The first few years of smartphone gaming were, at least in Japan, not much more than a continuation of what had been happening with feature phones.
Puzzle & Dragons entered development in August of 2011, releasing first in Japan in February of 2012 with scattered releases in other regions over the next few years. Within mere days of its launch in Japan, it hit the number one spot in the top grossing apps chart on the Apple Store. With only a few brief lapses, it has held that spot for over four years as of this writing. Like Pokemon had done before it, Puzzle & Dragons changed the face of mainstream gaming in Japan. It represents a huge pivot towards mobile, both for developers and players, one that is largely still in effect today. As Dragon Quest had done for the JRPG sub-genre, Puzzle & Dragons set down the blueprint for what a social RPG should look like. It didn't take long for others to follow.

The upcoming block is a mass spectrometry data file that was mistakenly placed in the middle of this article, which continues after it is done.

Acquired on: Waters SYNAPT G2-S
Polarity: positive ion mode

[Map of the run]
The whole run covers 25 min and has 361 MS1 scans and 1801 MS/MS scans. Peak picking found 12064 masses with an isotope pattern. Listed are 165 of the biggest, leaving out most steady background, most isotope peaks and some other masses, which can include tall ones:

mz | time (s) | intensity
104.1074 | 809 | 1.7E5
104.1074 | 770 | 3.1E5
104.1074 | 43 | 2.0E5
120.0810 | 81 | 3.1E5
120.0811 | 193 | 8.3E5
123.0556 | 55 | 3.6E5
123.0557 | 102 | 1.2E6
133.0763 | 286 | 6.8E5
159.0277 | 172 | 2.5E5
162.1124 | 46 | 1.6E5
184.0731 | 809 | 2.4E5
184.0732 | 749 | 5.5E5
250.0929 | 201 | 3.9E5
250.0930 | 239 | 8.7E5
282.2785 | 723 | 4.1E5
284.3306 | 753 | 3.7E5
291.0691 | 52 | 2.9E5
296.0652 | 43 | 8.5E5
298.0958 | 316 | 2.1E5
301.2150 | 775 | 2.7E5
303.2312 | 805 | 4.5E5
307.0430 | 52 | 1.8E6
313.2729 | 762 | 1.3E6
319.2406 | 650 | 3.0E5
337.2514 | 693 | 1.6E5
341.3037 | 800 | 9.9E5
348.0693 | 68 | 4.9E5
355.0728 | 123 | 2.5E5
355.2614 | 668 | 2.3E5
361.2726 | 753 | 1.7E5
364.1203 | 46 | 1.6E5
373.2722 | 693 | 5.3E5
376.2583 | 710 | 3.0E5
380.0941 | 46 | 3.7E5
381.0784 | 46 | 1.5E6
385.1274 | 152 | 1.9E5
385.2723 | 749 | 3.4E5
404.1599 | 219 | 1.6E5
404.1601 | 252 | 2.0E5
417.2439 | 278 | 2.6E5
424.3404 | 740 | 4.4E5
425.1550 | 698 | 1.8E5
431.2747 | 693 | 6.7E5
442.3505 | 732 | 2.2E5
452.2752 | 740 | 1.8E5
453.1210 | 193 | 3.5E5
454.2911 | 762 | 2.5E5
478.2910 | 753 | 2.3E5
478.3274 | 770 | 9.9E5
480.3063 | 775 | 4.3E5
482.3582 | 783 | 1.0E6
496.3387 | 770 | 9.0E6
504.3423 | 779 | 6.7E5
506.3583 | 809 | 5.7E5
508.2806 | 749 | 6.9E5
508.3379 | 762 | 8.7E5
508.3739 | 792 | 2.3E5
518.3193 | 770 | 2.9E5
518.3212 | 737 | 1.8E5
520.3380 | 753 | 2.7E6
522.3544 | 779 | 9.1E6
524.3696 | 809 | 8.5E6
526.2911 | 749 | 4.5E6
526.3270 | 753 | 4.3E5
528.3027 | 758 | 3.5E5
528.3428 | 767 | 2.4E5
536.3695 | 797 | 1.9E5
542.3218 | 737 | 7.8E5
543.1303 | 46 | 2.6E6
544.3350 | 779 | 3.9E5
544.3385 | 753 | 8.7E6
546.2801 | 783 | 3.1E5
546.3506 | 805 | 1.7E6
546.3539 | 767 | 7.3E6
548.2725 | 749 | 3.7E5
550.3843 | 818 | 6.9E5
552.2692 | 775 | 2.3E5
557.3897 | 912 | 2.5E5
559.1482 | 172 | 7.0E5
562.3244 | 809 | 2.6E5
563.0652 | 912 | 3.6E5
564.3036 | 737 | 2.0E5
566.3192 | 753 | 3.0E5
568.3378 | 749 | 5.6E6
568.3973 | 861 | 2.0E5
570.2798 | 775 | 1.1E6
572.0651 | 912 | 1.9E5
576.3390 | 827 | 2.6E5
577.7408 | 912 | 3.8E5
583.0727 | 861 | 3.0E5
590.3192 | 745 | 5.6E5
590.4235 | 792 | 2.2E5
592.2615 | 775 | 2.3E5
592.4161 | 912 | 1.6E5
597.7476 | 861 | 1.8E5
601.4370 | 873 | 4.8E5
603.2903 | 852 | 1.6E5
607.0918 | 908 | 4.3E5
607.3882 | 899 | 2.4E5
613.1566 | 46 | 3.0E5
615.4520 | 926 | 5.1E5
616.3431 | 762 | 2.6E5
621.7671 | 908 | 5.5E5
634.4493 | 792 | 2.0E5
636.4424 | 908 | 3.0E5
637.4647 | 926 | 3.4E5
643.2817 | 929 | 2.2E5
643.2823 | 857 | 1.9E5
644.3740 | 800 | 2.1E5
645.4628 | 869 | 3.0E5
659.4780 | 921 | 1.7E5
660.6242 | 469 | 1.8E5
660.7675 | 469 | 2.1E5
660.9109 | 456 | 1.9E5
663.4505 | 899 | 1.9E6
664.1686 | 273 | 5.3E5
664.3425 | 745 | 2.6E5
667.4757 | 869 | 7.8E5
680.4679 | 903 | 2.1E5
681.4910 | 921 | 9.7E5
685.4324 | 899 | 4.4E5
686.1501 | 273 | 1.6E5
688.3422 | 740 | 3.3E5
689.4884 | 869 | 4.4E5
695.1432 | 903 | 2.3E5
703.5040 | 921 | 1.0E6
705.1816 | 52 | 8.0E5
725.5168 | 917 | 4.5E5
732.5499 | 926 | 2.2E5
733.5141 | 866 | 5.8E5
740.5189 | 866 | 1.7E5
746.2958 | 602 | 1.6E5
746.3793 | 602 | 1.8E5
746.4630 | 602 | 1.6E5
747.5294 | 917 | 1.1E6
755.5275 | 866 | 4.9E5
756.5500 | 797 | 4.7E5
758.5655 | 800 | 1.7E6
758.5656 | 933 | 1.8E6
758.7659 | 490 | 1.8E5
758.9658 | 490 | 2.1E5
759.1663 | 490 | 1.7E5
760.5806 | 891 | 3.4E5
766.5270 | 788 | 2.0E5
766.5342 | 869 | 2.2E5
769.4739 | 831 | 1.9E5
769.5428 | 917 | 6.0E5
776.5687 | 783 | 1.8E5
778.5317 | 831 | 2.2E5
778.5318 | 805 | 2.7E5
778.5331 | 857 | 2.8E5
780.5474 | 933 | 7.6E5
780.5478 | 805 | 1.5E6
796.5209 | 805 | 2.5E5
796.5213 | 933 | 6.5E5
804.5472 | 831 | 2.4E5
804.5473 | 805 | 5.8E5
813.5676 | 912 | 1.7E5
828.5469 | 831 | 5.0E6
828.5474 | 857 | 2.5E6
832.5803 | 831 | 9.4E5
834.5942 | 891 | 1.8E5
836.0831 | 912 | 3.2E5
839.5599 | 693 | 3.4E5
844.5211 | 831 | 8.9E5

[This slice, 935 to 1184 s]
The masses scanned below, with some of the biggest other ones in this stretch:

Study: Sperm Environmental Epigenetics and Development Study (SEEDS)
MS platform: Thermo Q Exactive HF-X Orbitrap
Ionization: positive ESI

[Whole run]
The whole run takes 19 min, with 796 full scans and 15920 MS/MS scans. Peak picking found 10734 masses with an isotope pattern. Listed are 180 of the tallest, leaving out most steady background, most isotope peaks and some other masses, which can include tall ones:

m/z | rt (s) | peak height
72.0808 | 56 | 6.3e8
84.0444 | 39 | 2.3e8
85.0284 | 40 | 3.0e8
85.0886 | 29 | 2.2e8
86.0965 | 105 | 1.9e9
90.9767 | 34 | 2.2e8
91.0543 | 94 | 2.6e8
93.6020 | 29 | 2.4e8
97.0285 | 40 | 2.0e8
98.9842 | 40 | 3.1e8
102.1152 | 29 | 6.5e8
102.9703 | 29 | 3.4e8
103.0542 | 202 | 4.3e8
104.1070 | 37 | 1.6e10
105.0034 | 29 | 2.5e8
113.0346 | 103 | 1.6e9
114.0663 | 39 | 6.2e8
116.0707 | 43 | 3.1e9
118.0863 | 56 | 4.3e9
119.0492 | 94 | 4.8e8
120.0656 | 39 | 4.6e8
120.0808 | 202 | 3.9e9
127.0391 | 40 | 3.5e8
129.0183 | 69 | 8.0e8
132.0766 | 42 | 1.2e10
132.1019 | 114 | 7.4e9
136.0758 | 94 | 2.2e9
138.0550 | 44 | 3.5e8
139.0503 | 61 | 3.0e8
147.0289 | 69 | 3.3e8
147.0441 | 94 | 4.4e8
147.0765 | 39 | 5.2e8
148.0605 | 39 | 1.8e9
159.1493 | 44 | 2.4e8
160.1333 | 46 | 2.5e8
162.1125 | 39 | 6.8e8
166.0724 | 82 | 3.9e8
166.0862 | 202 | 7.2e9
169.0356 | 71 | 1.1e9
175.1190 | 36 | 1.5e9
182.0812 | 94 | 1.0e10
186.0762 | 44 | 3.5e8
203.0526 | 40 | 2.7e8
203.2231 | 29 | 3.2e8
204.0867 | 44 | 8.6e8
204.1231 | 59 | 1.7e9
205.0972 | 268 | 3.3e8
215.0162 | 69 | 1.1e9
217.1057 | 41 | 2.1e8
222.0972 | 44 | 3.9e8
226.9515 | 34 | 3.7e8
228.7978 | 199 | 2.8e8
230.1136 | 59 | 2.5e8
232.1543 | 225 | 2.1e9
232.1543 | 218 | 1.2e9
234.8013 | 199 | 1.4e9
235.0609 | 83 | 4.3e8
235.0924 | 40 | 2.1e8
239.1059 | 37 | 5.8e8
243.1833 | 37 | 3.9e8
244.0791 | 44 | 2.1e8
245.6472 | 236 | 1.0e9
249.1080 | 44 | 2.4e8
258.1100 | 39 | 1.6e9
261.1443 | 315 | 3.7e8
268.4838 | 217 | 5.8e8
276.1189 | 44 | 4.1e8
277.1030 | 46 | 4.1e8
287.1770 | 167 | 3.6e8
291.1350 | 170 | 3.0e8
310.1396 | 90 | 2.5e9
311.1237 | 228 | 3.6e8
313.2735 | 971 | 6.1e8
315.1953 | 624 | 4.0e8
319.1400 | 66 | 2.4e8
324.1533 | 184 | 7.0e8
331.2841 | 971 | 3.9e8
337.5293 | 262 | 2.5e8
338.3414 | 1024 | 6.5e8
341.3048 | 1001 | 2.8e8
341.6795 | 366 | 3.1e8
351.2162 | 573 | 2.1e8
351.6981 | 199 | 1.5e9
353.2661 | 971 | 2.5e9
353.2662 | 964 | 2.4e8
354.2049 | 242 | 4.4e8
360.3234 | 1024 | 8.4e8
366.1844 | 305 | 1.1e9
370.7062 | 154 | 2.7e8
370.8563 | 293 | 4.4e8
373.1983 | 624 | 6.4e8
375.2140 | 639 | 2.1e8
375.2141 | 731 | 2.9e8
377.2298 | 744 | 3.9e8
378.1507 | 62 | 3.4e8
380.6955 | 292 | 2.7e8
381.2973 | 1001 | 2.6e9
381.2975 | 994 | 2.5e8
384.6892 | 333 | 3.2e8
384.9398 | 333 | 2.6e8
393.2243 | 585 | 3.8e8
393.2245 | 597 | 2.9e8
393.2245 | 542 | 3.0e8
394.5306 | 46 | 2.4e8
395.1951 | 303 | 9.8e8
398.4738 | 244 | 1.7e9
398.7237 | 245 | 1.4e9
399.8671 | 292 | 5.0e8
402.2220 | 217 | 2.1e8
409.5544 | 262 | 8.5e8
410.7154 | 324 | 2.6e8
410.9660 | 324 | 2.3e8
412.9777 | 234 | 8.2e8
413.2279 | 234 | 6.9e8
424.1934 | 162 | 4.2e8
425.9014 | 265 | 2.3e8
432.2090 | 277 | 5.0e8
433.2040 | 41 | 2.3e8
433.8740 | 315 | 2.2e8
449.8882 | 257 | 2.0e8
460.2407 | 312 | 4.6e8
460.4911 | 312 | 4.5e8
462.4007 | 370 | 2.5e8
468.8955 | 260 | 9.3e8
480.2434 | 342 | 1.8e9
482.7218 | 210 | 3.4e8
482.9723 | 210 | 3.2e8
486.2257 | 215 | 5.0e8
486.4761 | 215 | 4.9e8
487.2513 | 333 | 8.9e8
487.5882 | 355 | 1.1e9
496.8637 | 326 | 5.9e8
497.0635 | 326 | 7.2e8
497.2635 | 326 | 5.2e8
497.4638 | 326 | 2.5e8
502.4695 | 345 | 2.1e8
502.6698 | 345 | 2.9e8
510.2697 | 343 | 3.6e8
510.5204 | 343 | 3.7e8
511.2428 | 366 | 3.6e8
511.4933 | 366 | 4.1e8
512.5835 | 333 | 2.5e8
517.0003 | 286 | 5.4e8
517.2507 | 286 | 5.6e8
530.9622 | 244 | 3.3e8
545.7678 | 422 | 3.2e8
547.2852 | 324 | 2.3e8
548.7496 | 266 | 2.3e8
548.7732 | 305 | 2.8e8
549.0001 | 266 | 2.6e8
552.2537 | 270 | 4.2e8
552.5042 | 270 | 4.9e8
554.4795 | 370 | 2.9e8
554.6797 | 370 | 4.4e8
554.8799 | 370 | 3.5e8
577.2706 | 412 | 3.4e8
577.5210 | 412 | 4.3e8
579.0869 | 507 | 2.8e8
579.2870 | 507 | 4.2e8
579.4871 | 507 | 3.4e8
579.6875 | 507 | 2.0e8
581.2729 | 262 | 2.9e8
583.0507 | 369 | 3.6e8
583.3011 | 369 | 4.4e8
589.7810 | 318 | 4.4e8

In a lot of ways, Puzzle & Dragons represents the culmination of everything we've been looking at. It's easy to pick up and play in short bursts and put down when necessary, like Final Fantasy Legend. Its collection aspects are obviously heavily influenced by Pokemon. Its open-ended, mission-based structure is a nod to Monster Hunter Portable. The puzzle-RPG hybrid idea was likely drawn from Puzzle Quest. The idea of having a friend's party leader in your group feels like it could have come from Dragon Quest 9. And like many of the most successful handheld RPGs before it, it feels perfectly designed both around its platform and its pay model. Indeed, if you strip away the free-to-play mechanics of Puzzle & Dragons, it loses something in the process.